Gretchen Barrand is the owner of a gold pocket watch that belonged to her great aunt. The family heirloom is precious to the Sun City woman, but Barrand said she has always been curious to know more about it.
“She taught school for 51 years,” Barrand said. “I think it might have been a retirement gift.”
Tuesday, Barrand was one of many Sun Citians who visited the Sun Health Resale Shop for a private appraisal with Josh Levine of Scottsdale-based J Levine Auction & Appraisal. Barrand came away pleased.
“He told me it is 14 karat gold, and made in 1904,” she said. “And it’s worth something like $600 to $800.”
The shop, located at 14668 N. Del Webb Blvd., hosted Levine for about five hours. The store’s manager, Susan Slezak, said the idea for the appraisal event came together after a meeting with Levine.
“I hooked up with Josh because we needed help pricing some larger-value items,” she said. “And then we got to talking.”
Levine paid a visit to the store and happened to be there when a resident brought in a valuable painting.
“He was so excited,” Slezak said. “And that painting ended up selling at one of his auctions for $2,500, which is great, because of course those proceeds come back to Sun Health.”
Many of the community members who donate items talk about their treasured heirlooms, the valuables handed down through the generations, and so Slezak broached the idea of hosting an appraisal. Levine said he was happy to donate his time.
“I do about three of these events in the summer,” he said. “We’re just so swamped when the Snowbirds are here so the summer is the perfect time to get out in the community.”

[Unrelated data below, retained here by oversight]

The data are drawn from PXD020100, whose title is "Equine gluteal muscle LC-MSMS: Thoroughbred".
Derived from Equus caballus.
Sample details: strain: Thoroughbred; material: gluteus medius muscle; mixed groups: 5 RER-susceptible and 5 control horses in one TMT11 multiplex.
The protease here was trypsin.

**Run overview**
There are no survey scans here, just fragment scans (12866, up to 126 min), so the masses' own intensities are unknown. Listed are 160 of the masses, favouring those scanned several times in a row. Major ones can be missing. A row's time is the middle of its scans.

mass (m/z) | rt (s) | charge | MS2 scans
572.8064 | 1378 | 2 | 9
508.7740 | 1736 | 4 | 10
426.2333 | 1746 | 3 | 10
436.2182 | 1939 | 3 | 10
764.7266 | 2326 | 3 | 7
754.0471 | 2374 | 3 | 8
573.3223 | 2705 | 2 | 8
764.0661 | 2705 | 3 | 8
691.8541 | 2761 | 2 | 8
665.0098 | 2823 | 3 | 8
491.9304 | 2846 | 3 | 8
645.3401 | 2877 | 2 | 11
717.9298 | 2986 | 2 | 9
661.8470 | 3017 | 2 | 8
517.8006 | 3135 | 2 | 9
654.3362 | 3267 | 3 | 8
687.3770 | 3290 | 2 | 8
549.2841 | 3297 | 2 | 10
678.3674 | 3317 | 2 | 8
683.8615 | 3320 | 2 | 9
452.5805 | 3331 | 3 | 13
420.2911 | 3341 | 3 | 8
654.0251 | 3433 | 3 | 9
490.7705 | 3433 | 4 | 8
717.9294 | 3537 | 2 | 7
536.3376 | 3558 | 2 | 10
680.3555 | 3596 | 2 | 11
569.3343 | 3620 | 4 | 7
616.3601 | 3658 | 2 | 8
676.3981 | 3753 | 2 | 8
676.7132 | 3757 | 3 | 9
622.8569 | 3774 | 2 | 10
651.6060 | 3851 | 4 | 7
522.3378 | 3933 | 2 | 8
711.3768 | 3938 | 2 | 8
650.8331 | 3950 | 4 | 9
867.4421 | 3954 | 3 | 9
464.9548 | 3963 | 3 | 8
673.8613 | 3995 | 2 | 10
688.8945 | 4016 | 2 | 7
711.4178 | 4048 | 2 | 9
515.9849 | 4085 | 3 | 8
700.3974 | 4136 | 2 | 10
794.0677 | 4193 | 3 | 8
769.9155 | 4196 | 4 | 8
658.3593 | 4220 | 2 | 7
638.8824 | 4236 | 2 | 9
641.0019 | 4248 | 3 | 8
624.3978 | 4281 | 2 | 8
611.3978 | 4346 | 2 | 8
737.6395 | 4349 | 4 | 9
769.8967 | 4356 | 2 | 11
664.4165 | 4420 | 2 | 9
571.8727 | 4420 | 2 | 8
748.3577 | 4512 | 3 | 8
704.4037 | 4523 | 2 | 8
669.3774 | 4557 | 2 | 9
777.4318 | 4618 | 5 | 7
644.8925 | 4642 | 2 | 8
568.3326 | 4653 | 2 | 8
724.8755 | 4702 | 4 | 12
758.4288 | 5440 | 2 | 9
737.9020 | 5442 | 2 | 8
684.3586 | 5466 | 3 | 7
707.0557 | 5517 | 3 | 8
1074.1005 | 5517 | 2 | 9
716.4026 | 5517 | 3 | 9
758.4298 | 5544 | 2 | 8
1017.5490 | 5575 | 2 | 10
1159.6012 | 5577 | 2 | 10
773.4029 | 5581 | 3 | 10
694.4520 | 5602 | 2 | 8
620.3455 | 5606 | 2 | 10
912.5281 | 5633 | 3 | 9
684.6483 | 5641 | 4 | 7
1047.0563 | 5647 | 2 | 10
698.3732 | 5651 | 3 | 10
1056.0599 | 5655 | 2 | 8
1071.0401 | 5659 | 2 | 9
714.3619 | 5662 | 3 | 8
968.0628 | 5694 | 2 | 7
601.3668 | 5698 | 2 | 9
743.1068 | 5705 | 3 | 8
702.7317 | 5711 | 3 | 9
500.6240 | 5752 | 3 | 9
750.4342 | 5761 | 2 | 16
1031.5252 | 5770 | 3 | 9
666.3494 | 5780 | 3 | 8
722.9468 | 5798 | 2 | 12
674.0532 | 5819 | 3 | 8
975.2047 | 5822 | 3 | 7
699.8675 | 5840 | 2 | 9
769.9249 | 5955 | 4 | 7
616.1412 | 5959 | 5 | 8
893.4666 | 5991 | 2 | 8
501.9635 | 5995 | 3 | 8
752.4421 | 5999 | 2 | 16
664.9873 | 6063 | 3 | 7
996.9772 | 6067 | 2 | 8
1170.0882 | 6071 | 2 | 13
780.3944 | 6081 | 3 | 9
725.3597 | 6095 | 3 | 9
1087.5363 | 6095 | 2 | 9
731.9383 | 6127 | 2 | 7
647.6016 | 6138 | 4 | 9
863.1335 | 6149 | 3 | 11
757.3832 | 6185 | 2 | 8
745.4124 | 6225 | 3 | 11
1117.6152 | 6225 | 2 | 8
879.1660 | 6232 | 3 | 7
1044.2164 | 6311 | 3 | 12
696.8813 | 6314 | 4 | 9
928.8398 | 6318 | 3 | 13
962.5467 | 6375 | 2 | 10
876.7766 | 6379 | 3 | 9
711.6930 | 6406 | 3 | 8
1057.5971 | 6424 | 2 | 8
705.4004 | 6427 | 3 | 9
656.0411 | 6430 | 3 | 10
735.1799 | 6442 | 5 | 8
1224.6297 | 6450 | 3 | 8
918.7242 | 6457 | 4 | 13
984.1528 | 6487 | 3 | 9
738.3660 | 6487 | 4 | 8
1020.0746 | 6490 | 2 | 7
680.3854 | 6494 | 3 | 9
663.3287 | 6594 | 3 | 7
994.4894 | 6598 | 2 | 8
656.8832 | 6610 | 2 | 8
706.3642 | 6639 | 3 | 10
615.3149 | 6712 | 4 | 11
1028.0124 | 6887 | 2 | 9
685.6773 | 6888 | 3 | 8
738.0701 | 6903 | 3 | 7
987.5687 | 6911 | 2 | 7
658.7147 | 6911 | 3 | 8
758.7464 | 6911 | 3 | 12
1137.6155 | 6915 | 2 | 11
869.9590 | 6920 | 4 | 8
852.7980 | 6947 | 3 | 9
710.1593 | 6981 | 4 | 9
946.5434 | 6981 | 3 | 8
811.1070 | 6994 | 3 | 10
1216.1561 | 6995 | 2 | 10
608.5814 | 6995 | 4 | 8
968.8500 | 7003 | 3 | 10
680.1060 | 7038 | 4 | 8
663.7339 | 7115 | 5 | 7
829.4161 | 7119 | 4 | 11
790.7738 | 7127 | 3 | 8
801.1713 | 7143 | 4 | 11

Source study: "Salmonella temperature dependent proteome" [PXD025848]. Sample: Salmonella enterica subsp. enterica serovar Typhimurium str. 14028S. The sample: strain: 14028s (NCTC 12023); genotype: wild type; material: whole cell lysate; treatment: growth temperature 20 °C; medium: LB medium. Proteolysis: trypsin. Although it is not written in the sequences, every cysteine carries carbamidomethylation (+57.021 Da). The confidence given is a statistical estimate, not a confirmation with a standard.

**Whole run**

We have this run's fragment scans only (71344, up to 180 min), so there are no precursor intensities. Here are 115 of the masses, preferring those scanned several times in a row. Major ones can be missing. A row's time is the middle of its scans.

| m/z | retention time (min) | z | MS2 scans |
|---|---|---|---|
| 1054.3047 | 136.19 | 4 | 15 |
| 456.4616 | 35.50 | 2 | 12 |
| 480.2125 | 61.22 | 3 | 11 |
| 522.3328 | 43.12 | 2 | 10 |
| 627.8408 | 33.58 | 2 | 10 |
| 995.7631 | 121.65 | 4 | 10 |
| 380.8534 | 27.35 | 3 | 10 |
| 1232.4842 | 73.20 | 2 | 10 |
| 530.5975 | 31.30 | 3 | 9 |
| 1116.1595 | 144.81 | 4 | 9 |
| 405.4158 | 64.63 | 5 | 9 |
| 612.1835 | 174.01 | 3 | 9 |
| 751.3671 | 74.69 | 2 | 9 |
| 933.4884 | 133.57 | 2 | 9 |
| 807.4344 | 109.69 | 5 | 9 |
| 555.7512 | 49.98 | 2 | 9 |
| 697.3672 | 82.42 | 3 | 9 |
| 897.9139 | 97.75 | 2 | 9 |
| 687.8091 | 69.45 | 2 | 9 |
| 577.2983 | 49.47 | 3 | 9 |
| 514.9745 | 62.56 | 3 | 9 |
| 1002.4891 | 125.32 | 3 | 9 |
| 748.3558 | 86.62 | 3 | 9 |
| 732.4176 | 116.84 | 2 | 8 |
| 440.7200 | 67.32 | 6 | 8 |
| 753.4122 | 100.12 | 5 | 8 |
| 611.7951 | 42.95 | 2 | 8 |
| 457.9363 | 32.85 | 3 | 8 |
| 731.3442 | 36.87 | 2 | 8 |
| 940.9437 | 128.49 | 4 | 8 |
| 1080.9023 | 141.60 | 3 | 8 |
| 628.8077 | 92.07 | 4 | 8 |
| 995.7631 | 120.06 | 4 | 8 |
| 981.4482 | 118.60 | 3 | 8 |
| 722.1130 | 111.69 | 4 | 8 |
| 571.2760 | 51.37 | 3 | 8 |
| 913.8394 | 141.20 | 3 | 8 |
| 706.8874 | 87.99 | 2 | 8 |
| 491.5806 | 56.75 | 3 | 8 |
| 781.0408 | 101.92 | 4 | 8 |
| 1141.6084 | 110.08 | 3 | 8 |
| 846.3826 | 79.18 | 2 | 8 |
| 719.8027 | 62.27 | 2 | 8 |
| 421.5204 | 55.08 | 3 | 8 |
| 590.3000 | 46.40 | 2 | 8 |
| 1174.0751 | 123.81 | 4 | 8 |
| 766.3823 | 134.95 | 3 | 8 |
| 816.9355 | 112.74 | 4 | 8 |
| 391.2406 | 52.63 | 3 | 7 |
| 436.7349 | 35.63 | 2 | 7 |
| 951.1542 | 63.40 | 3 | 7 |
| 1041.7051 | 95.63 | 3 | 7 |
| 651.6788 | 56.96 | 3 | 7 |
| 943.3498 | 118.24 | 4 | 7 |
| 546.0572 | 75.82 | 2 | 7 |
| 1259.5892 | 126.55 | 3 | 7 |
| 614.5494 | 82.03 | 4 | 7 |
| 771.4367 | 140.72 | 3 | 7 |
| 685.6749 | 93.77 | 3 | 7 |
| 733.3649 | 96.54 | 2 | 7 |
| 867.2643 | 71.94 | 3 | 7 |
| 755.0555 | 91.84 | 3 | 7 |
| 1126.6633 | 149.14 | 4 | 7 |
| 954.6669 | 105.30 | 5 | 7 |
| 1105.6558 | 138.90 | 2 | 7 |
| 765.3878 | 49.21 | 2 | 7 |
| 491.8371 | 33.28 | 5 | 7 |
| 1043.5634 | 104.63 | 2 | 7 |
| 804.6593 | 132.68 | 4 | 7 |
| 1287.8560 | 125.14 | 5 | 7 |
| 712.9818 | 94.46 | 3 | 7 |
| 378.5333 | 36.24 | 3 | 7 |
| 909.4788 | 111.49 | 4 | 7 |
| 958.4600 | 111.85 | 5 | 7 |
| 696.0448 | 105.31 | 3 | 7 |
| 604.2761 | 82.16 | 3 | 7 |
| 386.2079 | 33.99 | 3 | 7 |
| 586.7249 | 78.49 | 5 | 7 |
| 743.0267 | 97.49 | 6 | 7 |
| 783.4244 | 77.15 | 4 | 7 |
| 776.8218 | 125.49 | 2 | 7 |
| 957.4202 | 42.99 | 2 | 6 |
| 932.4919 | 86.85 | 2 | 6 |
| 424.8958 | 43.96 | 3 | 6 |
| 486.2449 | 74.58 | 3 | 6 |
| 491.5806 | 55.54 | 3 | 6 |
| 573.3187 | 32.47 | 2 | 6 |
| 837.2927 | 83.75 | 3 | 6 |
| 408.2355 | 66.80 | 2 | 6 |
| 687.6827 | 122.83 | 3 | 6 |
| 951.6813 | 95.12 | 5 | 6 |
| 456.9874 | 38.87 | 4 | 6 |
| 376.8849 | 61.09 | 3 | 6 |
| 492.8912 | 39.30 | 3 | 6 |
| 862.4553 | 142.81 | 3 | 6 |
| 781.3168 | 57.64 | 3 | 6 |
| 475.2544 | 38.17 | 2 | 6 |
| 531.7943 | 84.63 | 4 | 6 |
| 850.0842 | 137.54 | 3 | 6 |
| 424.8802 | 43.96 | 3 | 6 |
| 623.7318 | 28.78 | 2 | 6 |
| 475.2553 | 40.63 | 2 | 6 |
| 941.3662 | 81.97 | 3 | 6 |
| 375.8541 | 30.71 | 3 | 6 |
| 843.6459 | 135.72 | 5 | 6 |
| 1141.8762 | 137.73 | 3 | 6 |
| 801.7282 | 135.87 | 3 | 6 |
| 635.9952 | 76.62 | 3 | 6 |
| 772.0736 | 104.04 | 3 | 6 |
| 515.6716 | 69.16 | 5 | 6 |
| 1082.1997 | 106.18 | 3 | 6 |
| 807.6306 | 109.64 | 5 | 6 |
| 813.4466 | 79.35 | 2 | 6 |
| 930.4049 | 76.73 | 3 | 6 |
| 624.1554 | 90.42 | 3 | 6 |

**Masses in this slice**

Levine said he is often just as excited to appraise items as the people are to have their items appraised.
“I love it, because every time I do one of these, every time, I’m shocked by something,” he said. “Someone, at least once, will walk in with something I’d never expect to see.”
Just recently, he said, a person walked into an appraisal event with a dirk dating back to the 16th century. At another, someone presented him with a Gibson Girl painting worth about $6,000.
“If I could spend all my days doing these events, I would,” he said. “They’re that much fun.”
The job does sometimes require an appraiser to be tactful, he added, due to what he calls “price anchoring.”
“If mom told you this brush was worth $3,000, then to you and your family, it’s accepted as fact,” he said. “And so if you come in and I tell you it’s plastic, it’s worth maybe 10 bucks, you don’t want to believe me. You just have to be tactful in those situations.”
Levine said the reason he does not let things like that bother him is because of the variety, pure and simple. Every day he goes to work knowing there is a good chance he will be taken by surprise.
“I’ve been around antiques since I was born. My parents were collectors,” he said. “And still, each week, I see something I’ve never seen before. And the funny thing is, I’ll see something I’ve never seen before and then see three more of them by the end of the week.”
So was the event a success? Slezak said yes.
“There is definitely a lot of interest in the community for this,” she said. “We booked all the reservations in a few hours. We’ve been taking people’s names and putting them on a waiting list for the past couple of weeks.”
If Levine is game, Slezak said she would like to make the appraisal events a regular thing.
“Maybe one in the spring and one in the fall, or whatever works for him,” she said. “It’s great for us because people are clearly interested in it, and it gets them in the store.”
• Jeff Dempsey may be reached at 623-876-2531 or email@example.com.